Insurance companies doing business in Texas have counted their losses after reviewing the state’s catastrophic weather events last year.
According to the Insurance Services Office, a catastrophic event is a weather or man-made event that causes at least $25 million or more in insured property losses and affects a significant number of people. Texas had seven catastrophic events in 2012, and it cost insurance companies some $2.3 billion in losses.
Dallas/Fort Worth bared the brunt of Mother Nature’s force. The metroplex suffered hailstorms and tornadoes on both April 3 and June 13 that accounted for nearly 75 percent of all insured losses statewide in 2012. Both these storms rank among the top 10 costliest of Texas’ storms.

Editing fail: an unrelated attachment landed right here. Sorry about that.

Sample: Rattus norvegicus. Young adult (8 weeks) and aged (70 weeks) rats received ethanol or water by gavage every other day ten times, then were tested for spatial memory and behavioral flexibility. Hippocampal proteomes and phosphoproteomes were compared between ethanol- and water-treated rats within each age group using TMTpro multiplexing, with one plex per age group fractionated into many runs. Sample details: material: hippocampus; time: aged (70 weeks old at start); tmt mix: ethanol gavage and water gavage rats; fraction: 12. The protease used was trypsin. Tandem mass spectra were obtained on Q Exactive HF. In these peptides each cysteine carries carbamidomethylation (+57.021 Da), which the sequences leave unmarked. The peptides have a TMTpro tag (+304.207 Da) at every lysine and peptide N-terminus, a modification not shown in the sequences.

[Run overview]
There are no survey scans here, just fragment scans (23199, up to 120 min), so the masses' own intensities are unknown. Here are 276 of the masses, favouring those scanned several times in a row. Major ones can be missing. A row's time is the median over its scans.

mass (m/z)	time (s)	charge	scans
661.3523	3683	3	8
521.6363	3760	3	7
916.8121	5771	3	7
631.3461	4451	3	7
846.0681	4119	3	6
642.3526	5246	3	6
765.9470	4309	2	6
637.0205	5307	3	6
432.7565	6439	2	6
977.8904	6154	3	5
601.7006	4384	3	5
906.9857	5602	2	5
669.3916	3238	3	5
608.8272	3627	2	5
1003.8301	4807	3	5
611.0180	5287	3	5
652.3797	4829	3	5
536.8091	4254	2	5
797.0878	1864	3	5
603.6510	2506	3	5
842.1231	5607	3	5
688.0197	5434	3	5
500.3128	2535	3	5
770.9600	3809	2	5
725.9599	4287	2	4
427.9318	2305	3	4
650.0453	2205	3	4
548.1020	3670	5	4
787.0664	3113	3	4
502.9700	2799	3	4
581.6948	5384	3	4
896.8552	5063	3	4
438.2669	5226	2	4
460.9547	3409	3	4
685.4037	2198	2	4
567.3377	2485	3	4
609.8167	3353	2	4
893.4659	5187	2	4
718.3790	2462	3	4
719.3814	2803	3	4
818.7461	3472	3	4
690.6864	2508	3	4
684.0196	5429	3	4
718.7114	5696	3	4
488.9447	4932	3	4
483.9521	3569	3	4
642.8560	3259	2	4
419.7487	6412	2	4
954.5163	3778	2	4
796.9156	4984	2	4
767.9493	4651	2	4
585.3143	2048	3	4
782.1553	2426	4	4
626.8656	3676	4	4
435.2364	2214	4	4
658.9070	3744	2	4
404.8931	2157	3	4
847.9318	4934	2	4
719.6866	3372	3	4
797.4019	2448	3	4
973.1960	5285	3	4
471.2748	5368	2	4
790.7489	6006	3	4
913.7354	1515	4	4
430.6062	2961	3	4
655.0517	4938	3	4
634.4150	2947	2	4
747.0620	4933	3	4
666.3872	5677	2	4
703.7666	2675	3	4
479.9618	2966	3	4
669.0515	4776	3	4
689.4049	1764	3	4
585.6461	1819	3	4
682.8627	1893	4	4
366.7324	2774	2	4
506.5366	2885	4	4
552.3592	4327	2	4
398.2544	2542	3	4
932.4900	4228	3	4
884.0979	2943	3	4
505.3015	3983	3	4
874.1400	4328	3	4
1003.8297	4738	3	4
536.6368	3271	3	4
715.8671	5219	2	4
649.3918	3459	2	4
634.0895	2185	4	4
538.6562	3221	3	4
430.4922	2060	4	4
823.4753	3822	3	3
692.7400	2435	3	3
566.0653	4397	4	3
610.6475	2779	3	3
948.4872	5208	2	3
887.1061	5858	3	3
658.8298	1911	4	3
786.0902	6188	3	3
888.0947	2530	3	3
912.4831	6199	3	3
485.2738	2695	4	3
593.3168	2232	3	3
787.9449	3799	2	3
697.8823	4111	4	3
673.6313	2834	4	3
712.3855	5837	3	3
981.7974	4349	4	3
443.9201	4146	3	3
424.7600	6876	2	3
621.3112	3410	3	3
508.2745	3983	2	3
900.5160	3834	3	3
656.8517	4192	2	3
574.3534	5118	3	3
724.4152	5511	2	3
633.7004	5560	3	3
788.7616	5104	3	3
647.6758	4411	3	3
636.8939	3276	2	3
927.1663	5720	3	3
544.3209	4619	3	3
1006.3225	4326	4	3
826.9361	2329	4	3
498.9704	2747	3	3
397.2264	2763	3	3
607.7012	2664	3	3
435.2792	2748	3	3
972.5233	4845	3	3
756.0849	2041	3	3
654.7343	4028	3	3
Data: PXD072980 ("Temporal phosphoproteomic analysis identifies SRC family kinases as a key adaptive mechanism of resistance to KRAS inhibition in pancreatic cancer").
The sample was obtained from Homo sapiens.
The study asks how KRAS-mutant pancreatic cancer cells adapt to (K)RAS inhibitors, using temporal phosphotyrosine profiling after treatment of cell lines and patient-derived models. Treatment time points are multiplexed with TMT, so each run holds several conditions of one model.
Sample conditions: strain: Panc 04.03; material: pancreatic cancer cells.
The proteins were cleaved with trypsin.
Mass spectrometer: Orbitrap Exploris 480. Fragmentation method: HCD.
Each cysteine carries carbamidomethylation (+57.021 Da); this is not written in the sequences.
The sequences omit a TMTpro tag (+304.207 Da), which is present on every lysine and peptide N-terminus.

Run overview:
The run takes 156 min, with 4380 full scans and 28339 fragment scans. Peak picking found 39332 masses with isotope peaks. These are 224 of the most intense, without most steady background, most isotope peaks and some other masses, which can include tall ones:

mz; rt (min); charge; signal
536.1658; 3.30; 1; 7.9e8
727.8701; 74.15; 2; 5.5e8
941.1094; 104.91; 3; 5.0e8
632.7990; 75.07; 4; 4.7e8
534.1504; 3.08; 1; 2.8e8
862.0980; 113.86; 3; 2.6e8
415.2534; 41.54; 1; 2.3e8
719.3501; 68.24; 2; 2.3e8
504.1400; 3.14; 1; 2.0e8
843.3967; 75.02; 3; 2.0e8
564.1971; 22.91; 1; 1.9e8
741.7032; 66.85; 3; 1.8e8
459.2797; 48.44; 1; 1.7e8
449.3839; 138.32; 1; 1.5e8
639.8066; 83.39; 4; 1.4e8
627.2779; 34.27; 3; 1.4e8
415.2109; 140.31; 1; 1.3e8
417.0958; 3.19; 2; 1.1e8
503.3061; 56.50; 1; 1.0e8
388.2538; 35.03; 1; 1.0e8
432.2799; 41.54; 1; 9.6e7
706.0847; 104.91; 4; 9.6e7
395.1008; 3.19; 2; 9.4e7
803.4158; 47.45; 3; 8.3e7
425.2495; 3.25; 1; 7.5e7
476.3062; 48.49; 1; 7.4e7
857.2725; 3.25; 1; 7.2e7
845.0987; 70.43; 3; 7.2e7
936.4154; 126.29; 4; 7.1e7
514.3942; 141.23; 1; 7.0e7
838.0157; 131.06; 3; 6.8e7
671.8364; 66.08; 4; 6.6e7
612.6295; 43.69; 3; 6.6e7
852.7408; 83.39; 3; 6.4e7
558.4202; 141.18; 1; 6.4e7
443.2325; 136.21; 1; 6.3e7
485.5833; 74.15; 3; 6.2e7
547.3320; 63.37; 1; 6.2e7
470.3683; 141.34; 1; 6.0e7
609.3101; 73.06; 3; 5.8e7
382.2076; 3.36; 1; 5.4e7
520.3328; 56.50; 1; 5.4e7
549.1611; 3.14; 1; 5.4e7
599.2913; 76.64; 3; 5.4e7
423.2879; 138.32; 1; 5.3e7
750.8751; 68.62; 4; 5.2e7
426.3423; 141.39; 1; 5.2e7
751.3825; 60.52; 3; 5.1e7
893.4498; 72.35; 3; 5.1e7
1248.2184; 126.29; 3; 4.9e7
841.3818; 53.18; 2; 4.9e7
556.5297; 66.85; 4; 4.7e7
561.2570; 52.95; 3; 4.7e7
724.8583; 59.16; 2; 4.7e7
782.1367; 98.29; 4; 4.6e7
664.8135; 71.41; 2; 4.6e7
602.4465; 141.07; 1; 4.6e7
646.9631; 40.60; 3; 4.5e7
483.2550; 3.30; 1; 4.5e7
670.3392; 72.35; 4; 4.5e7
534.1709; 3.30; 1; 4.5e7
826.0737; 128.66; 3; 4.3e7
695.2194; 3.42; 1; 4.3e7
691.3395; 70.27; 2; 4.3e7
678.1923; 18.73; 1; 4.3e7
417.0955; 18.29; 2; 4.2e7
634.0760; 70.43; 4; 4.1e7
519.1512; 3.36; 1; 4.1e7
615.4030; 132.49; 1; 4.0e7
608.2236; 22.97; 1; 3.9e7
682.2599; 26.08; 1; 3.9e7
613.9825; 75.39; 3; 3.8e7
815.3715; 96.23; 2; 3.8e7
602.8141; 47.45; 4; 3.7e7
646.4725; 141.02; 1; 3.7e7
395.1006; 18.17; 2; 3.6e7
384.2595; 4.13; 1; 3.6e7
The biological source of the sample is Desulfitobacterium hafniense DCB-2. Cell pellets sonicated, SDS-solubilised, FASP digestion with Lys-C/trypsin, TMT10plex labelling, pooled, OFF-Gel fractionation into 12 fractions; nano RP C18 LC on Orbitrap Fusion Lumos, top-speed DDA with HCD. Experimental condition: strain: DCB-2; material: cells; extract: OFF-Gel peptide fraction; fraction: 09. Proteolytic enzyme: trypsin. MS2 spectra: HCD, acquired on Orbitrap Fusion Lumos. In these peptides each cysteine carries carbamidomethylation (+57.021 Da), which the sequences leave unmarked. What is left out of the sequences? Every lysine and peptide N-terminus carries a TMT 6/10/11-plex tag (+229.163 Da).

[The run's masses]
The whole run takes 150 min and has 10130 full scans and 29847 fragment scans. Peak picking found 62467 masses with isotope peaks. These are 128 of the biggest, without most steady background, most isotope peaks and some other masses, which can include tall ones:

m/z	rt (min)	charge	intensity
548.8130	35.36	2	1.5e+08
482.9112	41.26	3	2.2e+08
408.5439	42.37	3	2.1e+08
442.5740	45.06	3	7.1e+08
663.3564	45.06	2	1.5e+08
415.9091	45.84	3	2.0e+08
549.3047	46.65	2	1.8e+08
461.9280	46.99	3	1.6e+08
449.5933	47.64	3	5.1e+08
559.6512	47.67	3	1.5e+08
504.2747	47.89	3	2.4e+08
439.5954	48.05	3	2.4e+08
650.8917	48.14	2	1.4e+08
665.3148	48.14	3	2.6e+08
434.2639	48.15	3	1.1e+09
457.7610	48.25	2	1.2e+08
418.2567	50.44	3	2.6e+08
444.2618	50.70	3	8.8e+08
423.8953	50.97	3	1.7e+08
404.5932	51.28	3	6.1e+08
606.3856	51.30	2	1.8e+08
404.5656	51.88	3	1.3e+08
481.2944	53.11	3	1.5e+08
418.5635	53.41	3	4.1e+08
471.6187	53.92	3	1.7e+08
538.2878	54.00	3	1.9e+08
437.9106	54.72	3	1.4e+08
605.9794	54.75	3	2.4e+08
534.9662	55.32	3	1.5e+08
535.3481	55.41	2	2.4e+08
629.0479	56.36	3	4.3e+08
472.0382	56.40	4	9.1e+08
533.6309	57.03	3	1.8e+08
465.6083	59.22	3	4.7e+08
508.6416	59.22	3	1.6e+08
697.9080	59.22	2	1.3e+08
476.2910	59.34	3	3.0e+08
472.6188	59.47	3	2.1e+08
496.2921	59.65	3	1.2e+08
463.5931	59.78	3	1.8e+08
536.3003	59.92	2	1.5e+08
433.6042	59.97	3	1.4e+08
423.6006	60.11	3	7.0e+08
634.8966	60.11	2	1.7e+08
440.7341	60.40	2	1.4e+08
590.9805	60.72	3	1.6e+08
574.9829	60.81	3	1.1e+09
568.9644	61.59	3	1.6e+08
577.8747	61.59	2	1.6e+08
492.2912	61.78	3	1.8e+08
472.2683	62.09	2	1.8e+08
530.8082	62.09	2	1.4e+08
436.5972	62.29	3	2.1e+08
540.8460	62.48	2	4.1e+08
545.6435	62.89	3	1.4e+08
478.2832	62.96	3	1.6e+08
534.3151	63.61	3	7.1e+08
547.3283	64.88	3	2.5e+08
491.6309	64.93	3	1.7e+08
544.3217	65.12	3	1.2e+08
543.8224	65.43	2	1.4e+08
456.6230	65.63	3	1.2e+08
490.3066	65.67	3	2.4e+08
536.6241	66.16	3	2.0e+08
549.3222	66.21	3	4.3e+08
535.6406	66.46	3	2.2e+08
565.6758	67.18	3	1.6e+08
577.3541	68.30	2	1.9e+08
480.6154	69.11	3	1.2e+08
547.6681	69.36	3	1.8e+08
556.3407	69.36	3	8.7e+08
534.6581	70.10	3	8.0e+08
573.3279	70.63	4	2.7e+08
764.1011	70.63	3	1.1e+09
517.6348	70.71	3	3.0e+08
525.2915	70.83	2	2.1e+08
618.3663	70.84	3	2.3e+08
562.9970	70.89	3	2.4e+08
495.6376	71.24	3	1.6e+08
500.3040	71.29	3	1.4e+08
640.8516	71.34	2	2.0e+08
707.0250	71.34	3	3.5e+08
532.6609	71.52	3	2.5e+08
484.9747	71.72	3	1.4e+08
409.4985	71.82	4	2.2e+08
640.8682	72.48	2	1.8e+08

Hailstorms are the most damaging weather events in Texas. While hurricanes and tornados are the most dangerous events, insured hail losses exceed those caused by both hurricanes and tornados combined. It’s become such a problem that the Texas Department of Insurance has declared a “War on Hail” campaign, where people are encouraged to update their homes and businesses with hail-resistant materials. Most insurance companies offer discounts for such updates.
Texas’ insurance losses are by no means out of the ordinary. The $2.3 billion in catastrophic losses are only about 20 percent of all weather related losses in Texas, and account for 10 percent of the national total of insured losses.
The country’s total catastrophic losses for 2012 are estimated to be around $27 billion, with $11 billion related to Hurricane Sandy.